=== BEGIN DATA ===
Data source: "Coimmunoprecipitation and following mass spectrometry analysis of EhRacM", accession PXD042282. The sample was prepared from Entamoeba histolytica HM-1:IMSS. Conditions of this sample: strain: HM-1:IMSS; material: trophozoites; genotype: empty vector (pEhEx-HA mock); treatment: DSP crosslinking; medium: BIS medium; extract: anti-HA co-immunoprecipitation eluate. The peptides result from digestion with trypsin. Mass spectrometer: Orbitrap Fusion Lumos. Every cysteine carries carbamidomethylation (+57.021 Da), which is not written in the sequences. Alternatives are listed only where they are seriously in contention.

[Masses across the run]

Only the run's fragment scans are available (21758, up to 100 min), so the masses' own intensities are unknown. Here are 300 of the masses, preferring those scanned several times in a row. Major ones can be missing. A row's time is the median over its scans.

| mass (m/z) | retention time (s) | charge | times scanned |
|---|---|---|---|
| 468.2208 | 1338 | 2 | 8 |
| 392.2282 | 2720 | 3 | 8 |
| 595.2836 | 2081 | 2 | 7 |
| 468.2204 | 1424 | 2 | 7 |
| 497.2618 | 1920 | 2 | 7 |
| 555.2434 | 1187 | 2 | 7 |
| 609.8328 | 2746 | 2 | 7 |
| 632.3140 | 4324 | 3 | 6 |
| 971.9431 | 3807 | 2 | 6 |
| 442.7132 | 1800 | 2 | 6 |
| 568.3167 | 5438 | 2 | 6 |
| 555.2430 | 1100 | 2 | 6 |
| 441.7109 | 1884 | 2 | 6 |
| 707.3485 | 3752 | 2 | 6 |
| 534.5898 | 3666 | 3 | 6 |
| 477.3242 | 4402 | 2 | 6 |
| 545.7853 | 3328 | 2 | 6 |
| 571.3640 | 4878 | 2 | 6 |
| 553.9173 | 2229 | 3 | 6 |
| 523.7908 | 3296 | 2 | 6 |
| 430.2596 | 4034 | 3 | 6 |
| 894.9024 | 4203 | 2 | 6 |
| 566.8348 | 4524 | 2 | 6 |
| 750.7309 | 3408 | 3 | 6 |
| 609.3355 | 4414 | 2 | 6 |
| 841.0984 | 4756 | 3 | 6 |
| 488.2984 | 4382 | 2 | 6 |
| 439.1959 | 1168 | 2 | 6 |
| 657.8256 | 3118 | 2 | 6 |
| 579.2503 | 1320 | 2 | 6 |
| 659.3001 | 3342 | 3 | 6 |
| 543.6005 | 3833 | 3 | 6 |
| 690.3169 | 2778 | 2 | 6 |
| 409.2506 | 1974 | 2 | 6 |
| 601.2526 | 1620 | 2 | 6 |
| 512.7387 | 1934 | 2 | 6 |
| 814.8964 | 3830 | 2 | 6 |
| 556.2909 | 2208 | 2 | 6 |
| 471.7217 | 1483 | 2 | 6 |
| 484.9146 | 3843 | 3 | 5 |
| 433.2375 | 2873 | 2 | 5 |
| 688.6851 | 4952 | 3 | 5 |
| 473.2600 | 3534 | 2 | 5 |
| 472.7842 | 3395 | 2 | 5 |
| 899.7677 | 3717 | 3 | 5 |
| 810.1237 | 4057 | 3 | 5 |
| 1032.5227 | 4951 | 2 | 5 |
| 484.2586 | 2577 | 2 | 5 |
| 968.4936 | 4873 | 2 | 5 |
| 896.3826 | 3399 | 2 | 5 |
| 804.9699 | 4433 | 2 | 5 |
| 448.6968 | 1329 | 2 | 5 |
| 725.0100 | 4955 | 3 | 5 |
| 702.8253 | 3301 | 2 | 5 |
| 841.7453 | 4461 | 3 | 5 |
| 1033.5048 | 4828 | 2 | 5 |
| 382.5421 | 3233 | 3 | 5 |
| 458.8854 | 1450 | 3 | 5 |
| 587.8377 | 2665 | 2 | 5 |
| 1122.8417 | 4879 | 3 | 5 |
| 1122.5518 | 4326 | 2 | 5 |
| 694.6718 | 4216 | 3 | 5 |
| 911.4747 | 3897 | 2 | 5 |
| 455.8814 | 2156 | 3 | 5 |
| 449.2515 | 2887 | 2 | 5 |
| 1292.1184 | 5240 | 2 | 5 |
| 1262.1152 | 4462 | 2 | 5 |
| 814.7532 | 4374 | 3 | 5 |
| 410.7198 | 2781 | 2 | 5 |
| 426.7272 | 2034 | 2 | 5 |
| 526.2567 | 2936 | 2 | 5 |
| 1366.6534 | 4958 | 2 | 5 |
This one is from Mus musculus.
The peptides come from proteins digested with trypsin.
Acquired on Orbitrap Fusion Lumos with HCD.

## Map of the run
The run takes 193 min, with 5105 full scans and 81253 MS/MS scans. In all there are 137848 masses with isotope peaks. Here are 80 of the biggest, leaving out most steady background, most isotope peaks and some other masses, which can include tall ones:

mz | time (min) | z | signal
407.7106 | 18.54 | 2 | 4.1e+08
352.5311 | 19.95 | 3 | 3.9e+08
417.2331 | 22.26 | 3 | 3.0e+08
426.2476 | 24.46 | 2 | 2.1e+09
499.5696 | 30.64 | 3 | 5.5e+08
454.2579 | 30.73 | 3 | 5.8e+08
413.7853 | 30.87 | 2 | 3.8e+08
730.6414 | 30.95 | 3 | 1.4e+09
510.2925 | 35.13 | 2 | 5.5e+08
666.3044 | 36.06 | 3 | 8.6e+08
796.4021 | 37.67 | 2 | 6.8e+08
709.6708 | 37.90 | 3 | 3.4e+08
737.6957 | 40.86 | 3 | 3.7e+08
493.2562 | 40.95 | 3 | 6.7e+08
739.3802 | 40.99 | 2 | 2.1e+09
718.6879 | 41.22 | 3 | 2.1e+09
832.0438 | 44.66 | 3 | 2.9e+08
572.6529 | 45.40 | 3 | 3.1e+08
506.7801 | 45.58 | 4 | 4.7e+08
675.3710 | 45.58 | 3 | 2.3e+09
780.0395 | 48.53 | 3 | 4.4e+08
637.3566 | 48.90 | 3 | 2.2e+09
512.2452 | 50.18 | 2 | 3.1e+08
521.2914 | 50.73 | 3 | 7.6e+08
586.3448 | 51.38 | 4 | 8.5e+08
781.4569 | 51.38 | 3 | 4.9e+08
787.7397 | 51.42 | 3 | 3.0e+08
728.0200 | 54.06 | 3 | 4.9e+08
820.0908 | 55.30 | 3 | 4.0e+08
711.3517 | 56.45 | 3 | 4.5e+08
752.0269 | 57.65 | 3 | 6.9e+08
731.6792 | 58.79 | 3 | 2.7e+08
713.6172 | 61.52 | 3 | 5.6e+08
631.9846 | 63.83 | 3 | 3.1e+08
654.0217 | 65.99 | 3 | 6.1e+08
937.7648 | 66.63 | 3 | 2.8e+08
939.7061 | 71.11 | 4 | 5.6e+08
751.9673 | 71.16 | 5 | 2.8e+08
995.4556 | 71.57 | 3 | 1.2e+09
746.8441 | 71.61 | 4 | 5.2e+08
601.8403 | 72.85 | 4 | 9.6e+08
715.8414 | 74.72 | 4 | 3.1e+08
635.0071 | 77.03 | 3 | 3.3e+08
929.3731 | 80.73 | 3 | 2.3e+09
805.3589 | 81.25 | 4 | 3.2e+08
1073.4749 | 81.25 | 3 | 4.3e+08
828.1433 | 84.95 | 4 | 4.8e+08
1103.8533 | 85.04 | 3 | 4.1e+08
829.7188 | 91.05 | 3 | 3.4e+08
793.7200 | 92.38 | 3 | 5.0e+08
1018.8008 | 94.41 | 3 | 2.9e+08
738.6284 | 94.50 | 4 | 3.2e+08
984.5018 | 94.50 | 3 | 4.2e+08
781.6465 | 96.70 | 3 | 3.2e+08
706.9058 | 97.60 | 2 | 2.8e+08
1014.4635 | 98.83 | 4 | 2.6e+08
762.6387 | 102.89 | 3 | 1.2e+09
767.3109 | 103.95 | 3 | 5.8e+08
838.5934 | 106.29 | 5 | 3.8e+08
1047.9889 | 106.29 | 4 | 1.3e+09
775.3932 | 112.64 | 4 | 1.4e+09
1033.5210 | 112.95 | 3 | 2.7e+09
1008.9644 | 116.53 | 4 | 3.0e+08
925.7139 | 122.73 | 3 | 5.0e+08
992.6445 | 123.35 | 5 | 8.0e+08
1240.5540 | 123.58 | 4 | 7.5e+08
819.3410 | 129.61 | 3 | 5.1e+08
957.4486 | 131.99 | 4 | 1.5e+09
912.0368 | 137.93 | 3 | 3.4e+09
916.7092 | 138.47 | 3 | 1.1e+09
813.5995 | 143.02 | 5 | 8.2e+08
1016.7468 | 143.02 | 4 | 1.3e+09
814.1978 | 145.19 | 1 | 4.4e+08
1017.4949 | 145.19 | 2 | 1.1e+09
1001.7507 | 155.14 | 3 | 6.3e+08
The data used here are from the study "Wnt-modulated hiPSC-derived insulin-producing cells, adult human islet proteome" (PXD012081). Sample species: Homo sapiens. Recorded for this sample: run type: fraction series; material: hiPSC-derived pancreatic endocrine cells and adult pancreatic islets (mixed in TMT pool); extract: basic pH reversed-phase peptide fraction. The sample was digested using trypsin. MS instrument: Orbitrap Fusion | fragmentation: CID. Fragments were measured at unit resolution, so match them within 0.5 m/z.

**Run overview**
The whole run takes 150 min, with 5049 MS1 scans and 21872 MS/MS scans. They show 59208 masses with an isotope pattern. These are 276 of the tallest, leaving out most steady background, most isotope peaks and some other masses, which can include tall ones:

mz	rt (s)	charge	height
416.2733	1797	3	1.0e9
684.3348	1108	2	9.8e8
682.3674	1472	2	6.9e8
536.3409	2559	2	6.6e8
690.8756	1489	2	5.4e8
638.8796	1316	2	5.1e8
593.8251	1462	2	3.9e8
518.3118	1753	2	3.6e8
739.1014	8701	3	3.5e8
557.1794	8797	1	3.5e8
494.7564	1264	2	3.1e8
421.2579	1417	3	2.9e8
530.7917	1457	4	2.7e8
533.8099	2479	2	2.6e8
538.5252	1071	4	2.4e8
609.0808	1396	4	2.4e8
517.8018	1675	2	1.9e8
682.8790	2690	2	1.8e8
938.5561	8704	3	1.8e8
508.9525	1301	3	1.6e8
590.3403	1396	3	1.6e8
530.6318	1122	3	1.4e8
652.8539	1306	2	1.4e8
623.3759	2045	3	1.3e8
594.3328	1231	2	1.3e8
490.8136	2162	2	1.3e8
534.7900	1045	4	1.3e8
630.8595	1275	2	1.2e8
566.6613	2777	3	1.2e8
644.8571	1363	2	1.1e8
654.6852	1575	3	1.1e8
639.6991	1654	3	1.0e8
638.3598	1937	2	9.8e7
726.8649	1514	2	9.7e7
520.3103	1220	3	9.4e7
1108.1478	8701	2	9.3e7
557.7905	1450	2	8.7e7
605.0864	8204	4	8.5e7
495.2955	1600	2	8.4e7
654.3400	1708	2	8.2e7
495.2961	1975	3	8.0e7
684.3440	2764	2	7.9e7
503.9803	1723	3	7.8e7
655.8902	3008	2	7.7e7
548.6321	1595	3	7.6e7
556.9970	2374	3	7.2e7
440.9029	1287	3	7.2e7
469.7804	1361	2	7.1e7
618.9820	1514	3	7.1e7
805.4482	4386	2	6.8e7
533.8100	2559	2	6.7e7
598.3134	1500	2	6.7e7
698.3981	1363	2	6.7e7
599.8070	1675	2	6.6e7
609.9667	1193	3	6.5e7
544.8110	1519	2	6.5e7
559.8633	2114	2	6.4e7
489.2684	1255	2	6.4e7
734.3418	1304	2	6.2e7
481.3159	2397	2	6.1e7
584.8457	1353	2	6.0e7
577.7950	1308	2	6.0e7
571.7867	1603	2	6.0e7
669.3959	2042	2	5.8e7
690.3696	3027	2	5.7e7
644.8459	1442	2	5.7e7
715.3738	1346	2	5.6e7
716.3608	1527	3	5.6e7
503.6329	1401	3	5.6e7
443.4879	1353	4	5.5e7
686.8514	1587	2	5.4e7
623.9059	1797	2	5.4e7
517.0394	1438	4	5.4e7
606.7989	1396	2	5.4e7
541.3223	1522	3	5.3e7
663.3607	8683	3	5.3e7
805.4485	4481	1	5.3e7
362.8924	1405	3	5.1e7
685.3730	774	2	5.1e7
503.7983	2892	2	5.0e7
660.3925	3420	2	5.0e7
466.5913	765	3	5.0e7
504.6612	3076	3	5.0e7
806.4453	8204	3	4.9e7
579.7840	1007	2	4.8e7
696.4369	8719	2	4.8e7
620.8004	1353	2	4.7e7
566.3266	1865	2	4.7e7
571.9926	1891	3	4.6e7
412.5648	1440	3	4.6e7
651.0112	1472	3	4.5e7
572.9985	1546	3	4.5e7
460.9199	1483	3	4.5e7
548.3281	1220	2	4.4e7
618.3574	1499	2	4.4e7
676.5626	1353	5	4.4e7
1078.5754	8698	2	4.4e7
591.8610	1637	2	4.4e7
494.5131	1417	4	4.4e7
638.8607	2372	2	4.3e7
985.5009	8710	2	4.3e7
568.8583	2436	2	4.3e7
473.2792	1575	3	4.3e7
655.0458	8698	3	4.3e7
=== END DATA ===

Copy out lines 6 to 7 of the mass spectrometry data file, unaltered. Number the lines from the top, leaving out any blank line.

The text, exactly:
| 468.2208 | 1338 | 2 | 8 |
| 392.2282 | 2720 | 3 | 8 |